Deb Treat

Deborah Treat has been a devoted staff member at Missouri Western, working as the Administrative Assistant of the Communication Department since 2013. Rewind three decades before she took this position, and you’d find her overseas, spreading the word of Christianity. From January 1981 through December of 1983, Treat served as a missionary in Nigeria, Africa. After forty years in the works, she has finally published the memoirs and lessons from her trip in the book “Notes from Nigeria: Meditations of a Missionary”. The purpose of the book is to “challenge the reader to apply the lessons learned from these encounters to his/her spiritual life as the writer has done, and to glorify God.” 

Originally, Treat went to school and received her Master’s in Physical Education. When the position for a physical education teacher opened up in Nigeria, she was immediately interested. She would take the job, but ended up being involved in much more. Treat had always known she was destined to share the Lord’s message.

“I had felt when I was 10 or 11, that God wanted me to be a missionary,” Treat said. “I ended up being involved in student ministry. I would go to universities and high schools and present the gospel.” 

During the mission, she stayed in constant contact with her Aunt Lukie. 

“I would take these encounters, write them up, and send them to my aunt,” Treat said. “She was in conversation with me the whole time, only by mail, and she saved all of those letters.” 

Upon her return from Africa, Treat found inspiration to write about her experiences through the verse of Jeremiah 30:2

“Thus says the Lord, the God of Israel: Write in a book all of the words that I have spoken to you.”

Despite having every intention of fulfilling the message of this verse, Treat found herself struggling to recall certain details or find enough material for the book. In June 2020, six years after her Aunt Lukie passed away, her daughters held a garage sale to get rid of some of their mothers old belongings. Deborah’s sister went to the sale in hopes of retrieving some of the letters. Initially she was met with some terrible news.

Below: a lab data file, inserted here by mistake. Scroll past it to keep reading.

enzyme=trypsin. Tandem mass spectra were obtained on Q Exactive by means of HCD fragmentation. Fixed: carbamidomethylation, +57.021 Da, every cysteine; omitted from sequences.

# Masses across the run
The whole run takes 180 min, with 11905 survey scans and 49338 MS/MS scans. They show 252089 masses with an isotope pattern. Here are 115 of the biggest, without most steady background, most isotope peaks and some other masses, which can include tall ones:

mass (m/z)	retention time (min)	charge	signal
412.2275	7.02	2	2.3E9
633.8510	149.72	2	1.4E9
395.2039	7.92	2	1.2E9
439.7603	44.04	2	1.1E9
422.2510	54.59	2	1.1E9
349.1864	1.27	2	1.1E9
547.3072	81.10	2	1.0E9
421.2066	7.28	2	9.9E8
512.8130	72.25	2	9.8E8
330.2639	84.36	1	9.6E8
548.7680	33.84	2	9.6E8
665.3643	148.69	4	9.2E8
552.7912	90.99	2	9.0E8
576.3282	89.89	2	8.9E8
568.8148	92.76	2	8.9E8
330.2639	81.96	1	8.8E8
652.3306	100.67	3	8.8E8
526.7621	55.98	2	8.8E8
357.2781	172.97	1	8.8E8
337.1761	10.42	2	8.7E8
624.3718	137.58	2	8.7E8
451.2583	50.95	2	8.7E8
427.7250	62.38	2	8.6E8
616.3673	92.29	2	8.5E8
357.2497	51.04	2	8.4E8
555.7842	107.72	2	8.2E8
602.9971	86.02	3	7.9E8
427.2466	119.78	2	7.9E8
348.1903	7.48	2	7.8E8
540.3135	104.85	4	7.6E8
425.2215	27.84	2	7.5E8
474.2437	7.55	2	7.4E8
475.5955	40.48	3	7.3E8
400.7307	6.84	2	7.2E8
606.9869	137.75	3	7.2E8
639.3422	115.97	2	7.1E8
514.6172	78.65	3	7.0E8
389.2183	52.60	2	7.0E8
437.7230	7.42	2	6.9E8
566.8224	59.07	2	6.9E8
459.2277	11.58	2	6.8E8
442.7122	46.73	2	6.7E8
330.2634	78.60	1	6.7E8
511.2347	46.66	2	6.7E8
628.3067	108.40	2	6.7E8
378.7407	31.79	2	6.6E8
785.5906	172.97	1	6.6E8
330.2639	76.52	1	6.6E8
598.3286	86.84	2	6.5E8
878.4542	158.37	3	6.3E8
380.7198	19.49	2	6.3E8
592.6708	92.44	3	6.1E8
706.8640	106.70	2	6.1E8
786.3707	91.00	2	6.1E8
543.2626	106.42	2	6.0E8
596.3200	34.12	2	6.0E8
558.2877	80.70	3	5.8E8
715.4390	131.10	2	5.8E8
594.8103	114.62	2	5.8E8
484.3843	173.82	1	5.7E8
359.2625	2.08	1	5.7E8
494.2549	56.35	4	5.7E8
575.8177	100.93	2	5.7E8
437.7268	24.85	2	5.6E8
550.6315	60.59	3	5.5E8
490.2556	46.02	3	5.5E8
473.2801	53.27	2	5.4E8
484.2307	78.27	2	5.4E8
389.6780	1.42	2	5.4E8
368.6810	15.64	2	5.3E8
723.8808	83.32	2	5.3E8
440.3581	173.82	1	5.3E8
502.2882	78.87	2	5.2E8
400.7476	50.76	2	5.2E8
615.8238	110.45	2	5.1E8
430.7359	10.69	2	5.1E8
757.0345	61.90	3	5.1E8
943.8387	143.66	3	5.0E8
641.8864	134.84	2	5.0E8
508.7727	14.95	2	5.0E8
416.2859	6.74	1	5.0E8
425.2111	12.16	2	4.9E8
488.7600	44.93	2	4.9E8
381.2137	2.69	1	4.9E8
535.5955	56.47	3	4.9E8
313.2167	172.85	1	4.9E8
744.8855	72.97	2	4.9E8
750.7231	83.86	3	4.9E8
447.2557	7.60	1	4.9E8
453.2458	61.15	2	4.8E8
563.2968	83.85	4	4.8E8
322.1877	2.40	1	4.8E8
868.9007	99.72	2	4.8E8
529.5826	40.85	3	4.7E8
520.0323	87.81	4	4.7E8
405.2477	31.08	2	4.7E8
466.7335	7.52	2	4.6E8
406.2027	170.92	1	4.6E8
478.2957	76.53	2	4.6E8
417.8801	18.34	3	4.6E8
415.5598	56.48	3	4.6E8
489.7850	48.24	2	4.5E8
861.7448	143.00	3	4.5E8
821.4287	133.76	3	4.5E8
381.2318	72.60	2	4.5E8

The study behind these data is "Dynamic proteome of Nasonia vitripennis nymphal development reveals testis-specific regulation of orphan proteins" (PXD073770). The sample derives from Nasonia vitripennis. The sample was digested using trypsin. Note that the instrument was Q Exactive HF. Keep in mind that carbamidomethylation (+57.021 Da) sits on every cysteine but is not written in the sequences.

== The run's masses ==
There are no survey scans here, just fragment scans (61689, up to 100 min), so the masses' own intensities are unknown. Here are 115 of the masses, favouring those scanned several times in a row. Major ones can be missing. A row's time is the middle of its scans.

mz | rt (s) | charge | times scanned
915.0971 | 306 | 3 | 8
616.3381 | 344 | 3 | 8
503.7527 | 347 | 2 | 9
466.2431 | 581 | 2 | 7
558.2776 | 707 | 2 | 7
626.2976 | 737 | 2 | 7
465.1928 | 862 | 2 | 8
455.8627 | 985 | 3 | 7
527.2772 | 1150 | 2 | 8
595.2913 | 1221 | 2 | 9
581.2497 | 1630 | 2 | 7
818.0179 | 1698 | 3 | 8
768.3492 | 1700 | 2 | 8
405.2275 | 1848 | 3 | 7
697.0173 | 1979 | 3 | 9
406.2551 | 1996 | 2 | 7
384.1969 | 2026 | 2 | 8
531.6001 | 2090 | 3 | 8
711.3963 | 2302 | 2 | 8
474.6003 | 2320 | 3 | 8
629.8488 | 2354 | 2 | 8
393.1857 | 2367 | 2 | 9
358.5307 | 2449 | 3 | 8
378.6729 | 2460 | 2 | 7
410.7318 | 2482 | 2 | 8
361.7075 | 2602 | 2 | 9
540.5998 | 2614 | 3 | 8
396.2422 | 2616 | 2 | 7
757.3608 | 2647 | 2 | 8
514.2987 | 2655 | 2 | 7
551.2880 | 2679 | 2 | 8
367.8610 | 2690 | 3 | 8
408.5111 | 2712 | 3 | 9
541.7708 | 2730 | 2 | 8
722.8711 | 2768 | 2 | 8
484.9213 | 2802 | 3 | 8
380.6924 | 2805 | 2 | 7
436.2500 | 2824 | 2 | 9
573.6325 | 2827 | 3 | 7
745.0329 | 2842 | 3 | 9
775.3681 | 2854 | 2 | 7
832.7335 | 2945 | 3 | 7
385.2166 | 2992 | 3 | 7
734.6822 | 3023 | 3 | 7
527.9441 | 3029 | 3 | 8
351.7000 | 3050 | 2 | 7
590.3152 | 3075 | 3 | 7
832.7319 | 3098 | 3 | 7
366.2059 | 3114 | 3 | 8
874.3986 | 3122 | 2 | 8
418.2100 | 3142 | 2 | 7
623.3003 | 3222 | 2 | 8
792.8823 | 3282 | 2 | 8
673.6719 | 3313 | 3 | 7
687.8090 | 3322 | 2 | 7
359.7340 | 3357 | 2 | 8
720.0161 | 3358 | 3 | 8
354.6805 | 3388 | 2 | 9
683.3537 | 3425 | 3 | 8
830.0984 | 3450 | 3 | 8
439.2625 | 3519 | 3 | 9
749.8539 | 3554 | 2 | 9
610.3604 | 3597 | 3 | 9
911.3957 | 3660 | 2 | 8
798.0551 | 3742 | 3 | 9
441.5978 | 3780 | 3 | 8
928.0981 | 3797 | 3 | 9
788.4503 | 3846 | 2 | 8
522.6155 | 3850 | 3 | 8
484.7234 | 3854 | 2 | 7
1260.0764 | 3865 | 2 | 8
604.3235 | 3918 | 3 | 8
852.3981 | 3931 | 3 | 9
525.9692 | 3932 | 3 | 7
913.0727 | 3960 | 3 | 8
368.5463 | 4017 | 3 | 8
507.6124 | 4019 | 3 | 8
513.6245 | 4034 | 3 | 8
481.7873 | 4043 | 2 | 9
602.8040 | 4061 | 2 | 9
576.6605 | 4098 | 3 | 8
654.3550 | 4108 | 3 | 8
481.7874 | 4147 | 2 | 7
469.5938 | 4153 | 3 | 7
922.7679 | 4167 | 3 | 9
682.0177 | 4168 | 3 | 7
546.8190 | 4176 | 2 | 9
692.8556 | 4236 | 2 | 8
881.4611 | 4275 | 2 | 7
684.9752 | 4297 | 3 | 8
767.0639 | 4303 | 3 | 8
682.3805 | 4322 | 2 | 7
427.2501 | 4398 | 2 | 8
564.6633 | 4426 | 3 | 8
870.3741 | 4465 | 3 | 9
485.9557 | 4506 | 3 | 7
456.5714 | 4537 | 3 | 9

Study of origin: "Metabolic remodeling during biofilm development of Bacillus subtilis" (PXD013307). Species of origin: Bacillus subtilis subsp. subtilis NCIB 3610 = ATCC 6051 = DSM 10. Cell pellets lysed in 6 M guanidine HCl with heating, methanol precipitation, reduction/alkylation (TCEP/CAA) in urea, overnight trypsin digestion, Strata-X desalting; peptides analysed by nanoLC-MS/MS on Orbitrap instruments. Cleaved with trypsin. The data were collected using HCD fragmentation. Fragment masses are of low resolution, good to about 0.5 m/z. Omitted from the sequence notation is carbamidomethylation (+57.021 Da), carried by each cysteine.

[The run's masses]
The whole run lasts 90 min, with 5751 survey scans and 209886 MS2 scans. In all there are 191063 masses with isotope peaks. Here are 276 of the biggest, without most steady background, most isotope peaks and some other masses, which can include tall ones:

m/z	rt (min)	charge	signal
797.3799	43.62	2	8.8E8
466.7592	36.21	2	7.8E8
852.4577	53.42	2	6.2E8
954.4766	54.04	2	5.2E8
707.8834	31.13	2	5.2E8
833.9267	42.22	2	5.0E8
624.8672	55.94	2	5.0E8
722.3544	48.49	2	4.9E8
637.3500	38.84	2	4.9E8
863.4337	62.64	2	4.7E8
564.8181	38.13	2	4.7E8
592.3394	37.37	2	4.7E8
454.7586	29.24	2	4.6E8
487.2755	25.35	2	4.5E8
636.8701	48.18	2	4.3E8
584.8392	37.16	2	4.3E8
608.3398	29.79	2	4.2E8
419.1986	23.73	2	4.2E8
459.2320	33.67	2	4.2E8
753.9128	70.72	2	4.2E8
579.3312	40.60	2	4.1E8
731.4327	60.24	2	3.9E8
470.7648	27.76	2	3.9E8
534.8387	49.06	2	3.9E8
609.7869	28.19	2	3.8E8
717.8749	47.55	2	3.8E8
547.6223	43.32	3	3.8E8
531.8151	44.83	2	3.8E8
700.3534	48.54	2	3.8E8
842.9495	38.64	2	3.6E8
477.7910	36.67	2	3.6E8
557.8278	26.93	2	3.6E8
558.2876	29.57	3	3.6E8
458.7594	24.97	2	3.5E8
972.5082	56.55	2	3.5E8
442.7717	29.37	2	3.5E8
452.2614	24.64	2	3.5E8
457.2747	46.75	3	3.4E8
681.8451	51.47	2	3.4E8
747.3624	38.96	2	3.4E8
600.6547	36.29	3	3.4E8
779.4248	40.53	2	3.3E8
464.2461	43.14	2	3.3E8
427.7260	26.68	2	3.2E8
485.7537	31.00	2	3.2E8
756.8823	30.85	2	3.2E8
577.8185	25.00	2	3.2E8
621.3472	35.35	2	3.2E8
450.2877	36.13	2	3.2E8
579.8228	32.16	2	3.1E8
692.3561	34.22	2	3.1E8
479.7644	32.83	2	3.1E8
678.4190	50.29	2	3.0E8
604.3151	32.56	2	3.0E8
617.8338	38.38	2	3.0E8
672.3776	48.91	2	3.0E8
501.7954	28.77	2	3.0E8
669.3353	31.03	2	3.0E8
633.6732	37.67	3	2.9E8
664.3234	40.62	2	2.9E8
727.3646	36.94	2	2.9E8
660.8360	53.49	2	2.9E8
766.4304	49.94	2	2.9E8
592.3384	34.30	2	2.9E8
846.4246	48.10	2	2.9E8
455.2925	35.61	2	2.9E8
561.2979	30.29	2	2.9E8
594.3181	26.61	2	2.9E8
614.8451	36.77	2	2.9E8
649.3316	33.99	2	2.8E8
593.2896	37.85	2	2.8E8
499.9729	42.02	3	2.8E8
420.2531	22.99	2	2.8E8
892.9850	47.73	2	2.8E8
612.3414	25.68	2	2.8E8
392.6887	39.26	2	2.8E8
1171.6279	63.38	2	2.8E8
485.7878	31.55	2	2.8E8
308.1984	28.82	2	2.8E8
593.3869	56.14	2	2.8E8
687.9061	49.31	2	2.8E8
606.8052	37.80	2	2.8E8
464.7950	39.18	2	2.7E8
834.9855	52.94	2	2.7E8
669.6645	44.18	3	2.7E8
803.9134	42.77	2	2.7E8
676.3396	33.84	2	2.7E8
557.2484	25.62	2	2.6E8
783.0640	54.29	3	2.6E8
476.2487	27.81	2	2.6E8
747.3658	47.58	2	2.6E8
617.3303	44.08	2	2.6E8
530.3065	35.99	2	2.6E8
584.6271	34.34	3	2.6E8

“My sister told (my cousin), ‘she’s writing a book, she’d love to have those letters’” Treat recalled. “My cousin said, ‘Oh, I threw them in the trash’. She then went home and dug them out of the trash, they could have easily been history.” 

 The next day when Treat arrived at the garage sale, she was met with a life changing discovery. 

“My cousin said, ‘Hey, I've got something for you in the car.’ So we walked to her car and she opened this metal box containing 124 letters that I had written to her,” Treat said. “I just started crying because I didn't know my aunt had saved those letters.”

The discovery of those old letters is what finally pushed Deborah Treat to complete the book about her time in Nigeria. They offer valuable insights regarding the time she spent there.   The lessons she has picked up throughout the book writing process are timeless.

“I would say one lesson is to just persevere. I mean, if you really feel like God wants you to do something, he's going to enable you to do it.” Treat said. The second part of that lesson is to lean on him. Because I couldn't have done it without him providing those letters. Without them, the book wouldn’t be half of what it is”

The 127 page book is currently available on Amazon in both ebook and paperback  format. You can purchase the ebook for $4.99 and the paperback for $10.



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